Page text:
June 19, 2014 -- Chicago, IL – Most modern building designs today include environmental goals and requirements, calling upon architects to play a role in specifying green building materials. But despite a myriad of information available, the task can put a heavy burden on architects. While some products have valid environmental claims (such as energy savings or sustainable materials) these same products could actually have a negative environmental impact overall when the complete product lifecycle is taken into the account. With so many different materials, it is difficult to be knowledgeable about every product’s manufacturing processes, product lifecycles and energy-efficiency in order to compare apples to apples.
Environmental Product Declarations (EPDs) come to the rescue. These eco-labels are similar to a nutrition label on a food product, providing architects with an effective framework for making informed product comparisons based on specific design goals.
To assist architects considering metal panels in their building design, the Metal Construction Association (MCA) has developed three EPDs: Metal Composite Panels, Insulated Metal Panels and Roll Formed Steel Panels for Roofs and Walls. The EPDs are available for download here: http://www.metalconstruction.org/EPDs
EPDs include standardized, science-based data that summarize environmental impact categories that were assessed through a Life Cycle Assessment (LCA). The LCA covers the environmental impacts from raw material extraction, transportation, manufacturing, and packaging.
The MCA’s EPDs provide a full view of the environmental impact of Metal Composite Panels, Insulated Metal Panels and Roll Formed Steel Panels. The impact categories include Global Warming Potential, Ozone Depletion Potential, Photochemical Ozone Creation Potential, Acidification Potential, Eutrophication Potential, Depletion of Abiotic Resources (Elements) and Depletion of Abiotic Resources (Fossil Fuels). EPDs can be looked at as an executive summary of a LCA report. It also shows product conformity to the ISO 14020 series, (14020, 14021, 14024, and 14025).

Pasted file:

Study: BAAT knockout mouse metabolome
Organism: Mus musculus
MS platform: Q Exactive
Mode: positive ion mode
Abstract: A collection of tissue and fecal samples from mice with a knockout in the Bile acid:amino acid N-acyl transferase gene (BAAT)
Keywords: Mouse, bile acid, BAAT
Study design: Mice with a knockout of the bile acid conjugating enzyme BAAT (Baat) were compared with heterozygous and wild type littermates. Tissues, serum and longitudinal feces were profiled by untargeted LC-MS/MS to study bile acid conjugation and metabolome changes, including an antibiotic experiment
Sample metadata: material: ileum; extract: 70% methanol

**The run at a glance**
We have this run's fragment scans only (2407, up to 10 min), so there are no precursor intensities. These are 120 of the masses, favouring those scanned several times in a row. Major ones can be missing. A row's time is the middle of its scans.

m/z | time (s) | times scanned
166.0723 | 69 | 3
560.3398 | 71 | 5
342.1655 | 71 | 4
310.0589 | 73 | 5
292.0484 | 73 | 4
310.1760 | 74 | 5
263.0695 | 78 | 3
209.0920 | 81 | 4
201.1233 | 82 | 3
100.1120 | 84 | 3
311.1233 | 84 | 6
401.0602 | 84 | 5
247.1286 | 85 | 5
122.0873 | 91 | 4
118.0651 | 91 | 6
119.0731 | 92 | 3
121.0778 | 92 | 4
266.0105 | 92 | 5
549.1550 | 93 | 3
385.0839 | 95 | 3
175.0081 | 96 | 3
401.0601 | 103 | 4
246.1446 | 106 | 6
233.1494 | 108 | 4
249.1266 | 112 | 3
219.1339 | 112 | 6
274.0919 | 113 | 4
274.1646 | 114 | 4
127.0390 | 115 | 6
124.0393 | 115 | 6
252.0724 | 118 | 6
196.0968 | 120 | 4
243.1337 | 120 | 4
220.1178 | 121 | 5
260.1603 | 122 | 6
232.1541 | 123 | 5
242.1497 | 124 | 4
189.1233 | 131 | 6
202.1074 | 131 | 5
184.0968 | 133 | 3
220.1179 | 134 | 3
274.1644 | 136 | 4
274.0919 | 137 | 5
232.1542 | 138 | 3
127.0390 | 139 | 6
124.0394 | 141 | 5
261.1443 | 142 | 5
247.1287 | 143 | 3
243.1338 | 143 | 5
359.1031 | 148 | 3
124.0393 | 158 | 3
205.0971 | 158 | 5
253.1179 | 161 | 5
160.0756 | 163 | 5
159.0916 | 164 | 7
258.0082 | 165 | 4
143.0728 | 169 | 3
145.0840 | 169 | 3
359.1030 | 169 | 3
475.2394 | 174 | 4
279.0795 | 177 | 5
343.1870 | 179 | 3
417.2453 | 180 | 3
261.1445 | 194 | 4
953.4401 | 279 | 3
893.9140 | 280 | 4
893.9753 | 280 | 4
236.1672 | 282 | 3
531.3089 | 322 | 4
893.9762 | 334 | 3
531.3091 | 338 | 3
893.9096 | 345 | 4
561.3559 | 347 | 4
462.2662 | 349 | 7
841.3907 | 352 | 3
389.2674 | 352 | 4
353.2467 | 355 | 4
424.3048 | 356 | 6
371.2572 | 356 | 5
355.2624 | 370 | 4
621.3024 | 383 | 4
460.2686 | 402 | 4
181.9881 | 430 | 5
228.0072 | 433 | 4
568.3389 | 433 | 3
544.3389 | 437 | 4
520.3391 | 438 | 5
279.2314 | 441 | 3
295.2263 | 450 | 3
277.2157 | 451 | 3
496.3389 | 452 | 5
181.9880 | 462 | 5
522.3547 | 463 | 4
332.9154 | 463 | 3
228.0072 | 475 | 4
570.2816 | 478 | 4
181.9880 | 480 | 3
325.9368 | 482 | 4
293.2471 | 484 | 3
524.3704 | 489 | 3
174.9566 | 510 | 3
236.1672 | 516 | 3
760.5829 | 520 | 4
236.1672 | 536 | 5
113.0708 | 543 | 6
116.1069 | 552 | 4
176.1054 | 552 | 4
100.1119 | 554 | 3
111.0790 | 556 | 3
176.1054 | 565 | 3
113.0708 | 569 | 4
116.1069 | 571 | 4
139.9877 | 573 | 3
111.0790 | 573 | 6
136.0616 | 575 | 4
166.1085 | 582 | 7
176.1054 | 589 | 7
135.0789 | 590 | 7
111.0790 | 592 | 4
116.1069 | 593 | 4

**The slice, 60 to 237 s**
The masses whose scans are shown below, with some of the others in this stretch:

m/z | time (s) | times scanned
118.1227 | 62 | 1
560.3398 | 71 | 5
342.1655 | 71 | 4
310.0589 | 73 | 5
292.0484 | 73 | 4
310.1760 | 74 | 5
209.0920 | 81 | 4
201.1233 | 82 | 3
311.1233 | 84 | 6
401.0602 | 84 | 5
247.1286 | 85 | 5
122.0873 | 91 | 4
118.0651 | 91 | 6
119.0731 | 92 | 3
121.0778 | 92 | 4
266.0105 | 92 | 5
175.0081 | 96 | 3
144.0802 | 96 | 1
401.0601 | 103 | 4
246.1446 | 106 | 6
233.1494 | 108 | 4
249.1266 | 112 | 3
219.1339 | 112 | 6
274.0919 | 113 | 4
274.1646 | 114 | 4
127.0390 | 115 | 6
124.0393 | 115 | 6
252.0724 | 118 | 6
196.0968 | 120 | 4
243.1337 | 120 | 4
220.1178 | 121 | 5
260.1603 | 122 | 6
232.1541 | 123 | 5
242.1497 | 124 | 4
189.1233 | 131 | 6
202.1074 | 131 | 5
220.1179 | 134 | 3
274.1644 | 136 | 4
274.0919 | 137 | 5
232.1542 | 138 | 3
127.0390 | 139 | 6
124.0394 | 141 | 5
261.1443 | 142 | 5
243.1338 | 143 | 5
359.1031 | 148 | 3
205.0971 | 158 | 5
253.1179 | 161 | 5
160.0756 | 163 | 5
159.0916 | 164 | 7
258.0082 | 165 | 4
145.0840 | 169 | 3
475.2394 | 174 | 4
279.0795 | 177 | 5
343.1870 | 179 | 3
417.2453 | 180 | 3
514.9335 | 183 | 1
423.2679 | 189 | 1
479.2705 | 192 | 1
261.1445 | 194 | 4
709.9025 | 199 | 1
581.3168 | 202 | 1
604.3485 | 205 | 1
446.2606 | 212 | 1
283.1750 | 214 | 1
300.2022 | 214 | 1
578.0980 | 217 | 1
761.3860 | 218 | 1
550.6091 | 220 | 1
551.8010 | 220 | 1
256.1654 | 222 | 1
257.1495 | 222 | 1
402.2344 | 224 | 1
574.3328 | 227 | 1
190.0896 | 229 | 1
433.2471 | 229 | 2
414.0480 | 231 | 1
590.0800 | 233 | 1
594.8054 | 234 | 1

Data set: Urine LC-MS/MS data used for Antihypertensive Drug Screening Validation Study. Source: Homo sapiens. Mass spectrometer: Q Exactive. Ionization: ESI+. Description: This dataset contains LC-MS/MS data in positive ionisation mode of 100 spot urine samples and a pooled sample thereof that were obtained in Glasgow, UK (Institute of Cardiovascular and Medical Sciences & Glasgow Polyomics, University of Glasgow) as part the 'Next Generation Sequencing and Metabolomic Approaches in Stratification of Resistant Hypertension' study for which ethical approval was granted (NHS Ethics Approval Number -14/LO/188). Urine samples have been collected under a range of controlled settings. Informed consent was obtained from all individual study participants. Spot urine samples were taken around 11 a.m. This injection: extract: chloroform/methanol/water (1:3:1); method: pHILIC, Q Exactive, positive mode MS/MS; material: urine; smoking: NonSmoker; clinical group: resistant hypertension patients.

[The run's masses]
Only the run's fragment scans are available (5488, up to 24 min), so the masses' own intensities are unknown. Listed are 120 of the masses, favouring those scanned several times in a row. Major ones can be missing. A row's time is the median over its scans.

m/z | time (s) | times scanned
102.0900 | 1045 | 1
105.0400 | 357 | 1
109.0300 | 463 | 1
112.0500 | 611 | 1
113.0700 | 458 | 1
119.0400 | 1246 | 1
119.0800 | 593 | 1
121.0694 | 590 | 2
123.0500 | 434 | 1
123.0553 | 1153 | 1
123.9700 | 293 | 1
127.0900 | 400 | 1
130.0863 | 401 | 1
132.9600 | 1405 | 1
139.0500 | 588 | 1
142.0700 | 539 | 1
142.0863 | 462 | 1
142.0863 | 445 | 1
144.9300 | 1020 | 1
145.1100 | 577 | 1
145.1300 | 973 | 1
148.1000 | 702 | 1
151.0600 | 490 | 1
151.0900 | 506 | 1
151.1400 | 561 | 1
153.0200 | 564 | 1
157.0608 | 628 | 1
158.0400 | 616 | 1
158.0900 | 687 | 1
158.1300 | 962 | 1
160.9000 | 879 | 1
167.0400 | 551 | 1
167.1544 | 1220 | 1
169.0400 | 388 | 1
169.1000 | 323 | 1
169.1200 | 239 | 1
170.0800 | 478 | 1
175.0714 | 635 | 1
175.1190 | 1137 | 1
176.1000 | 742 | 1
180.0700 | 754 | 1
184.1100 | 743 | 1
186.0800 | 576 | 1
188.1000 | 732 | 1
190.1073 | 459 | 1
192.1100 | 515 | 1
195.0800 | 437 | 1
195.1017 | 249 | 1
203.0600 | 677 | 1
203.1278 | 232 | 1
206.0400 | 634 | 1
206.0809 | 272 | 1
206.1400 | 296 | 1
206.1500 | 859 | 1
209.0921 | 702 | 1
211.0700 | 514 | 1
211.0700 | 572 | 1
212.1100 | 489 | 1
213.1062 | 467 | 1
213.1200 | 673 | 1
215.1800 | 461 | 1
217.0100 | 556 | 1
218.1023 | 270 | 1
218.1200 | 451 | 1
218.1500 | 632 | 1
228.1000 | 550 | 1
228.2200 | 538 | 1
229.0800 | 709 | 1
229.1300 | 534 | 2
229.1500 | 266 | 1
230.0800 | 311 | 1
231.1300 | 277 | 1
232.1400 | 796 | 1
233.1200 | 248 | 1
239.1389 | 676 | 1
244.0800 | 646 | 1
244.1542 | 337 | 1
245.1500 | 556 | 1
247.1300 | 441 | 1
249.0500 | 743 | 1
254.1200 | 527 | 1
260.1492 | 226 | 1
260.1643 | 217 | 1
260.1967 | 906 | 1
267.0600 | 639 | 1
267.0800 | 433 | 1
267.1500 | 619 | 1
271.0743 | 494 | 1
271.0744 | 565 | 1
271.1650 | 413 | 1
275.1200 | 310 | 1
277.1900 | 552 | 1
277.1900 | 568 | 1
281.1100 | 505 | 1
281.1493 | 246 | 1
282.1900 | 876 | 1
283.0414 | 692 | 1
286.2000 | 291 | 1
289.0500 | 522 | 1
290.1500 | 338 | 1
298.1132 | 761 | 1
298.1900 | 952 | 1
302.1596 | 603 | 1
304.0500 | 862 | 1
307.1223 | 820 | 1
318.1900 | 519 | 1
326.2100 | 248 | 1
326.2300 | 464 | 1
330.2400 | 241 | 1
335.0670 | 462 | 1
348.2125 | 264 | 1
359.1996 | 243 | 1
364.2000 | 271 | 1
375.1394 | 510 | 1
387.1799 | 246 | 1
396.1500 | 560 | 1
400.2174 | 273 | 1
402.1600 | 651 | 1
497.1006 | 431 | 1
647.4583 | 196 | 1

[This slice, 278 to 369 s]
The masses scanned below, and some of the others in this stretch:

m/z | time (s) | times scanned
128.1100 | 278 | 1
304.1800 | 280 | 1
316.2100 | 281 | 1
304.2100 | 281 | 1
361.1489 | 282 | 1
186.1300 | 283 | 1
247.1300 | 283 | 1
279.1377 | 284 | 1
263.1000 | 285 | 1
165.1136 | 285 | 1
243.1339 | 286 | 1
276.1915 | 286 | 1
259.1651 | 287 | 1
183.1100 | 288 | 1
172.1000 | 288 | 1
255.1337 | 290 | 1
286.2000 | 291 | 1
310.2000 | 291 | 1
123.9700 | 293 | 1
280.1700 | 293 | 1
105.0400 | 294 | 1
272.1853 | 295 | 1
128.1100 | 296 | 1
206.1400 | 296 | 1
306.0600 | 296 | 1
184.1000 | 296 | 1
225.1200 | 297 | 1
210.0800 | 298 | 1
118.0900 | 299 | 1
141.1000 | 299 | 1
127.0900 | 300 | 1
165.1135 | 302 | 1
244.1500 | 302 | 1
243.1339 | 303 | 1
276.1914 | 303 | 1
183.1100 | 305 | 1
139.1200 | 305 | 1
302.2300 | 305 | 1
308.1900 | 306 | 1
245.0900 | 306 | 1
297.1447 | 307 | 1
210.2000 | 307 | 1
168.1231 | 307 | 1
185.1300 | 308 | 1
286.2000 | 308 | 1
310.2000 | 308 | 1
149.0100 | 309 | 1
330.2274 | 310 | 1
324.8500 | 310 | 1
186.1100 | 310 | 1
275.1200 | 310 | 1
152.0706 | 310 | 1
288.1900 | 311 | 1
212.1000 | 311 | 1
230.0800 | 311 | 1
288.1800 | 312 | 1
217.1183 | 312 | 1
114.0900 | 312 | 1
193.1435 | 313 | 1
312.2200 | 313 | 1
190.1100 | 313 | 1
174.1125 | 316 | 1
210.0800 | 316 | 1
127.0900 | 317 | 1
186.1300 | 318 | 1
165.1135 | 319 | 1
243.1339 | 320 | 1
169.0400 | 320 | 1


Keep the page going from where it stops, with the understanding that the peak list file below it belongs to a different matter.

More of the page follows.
In addition, EPDs contain information about product definition, building physics, the basic material and its origin, product manufacture and processing as well as testing standards and verifications.
While individual manufacturers can provide EPDs for their specific products, industry-wide EDPs, like those from MCA, use representative ranges from products assessed and tested from primary producers. Industry EPDs can be used when there is not a manufacturer EPD available.
Whether from a manufacturer or an industry organization such as MCA, the content of all EPD documents must be reviewed by a program operator, such as UL Environment, ICC-ES, ASTM, NSF and others, and independently verified in accordance with relevant ISO standards. An LCA practitioner summarizes the results of the LCA study, and a program operator reviews all the information and arranges for the final third-party verification.
EPDs allow architects to easily choose products to suit each project or owner’s needs with the confidence of using complete and accurate information. In fact, LEED v4 encourages the use of products that supply EPDs by offering LEED points for their use.
About the Metal Construction Association
The Metal Construction Association brings together a diverse industry for the purpose of expanding the use of metal in construction through marketing, research, technology and education. Companies involved in MCA gain tremendous benefit from association activities that focus on research, codes and standards, market development, and technical programs. MCA’s market development efforts increase the use of metal materials in construction through the education of the building and design communities about the benefits of metal.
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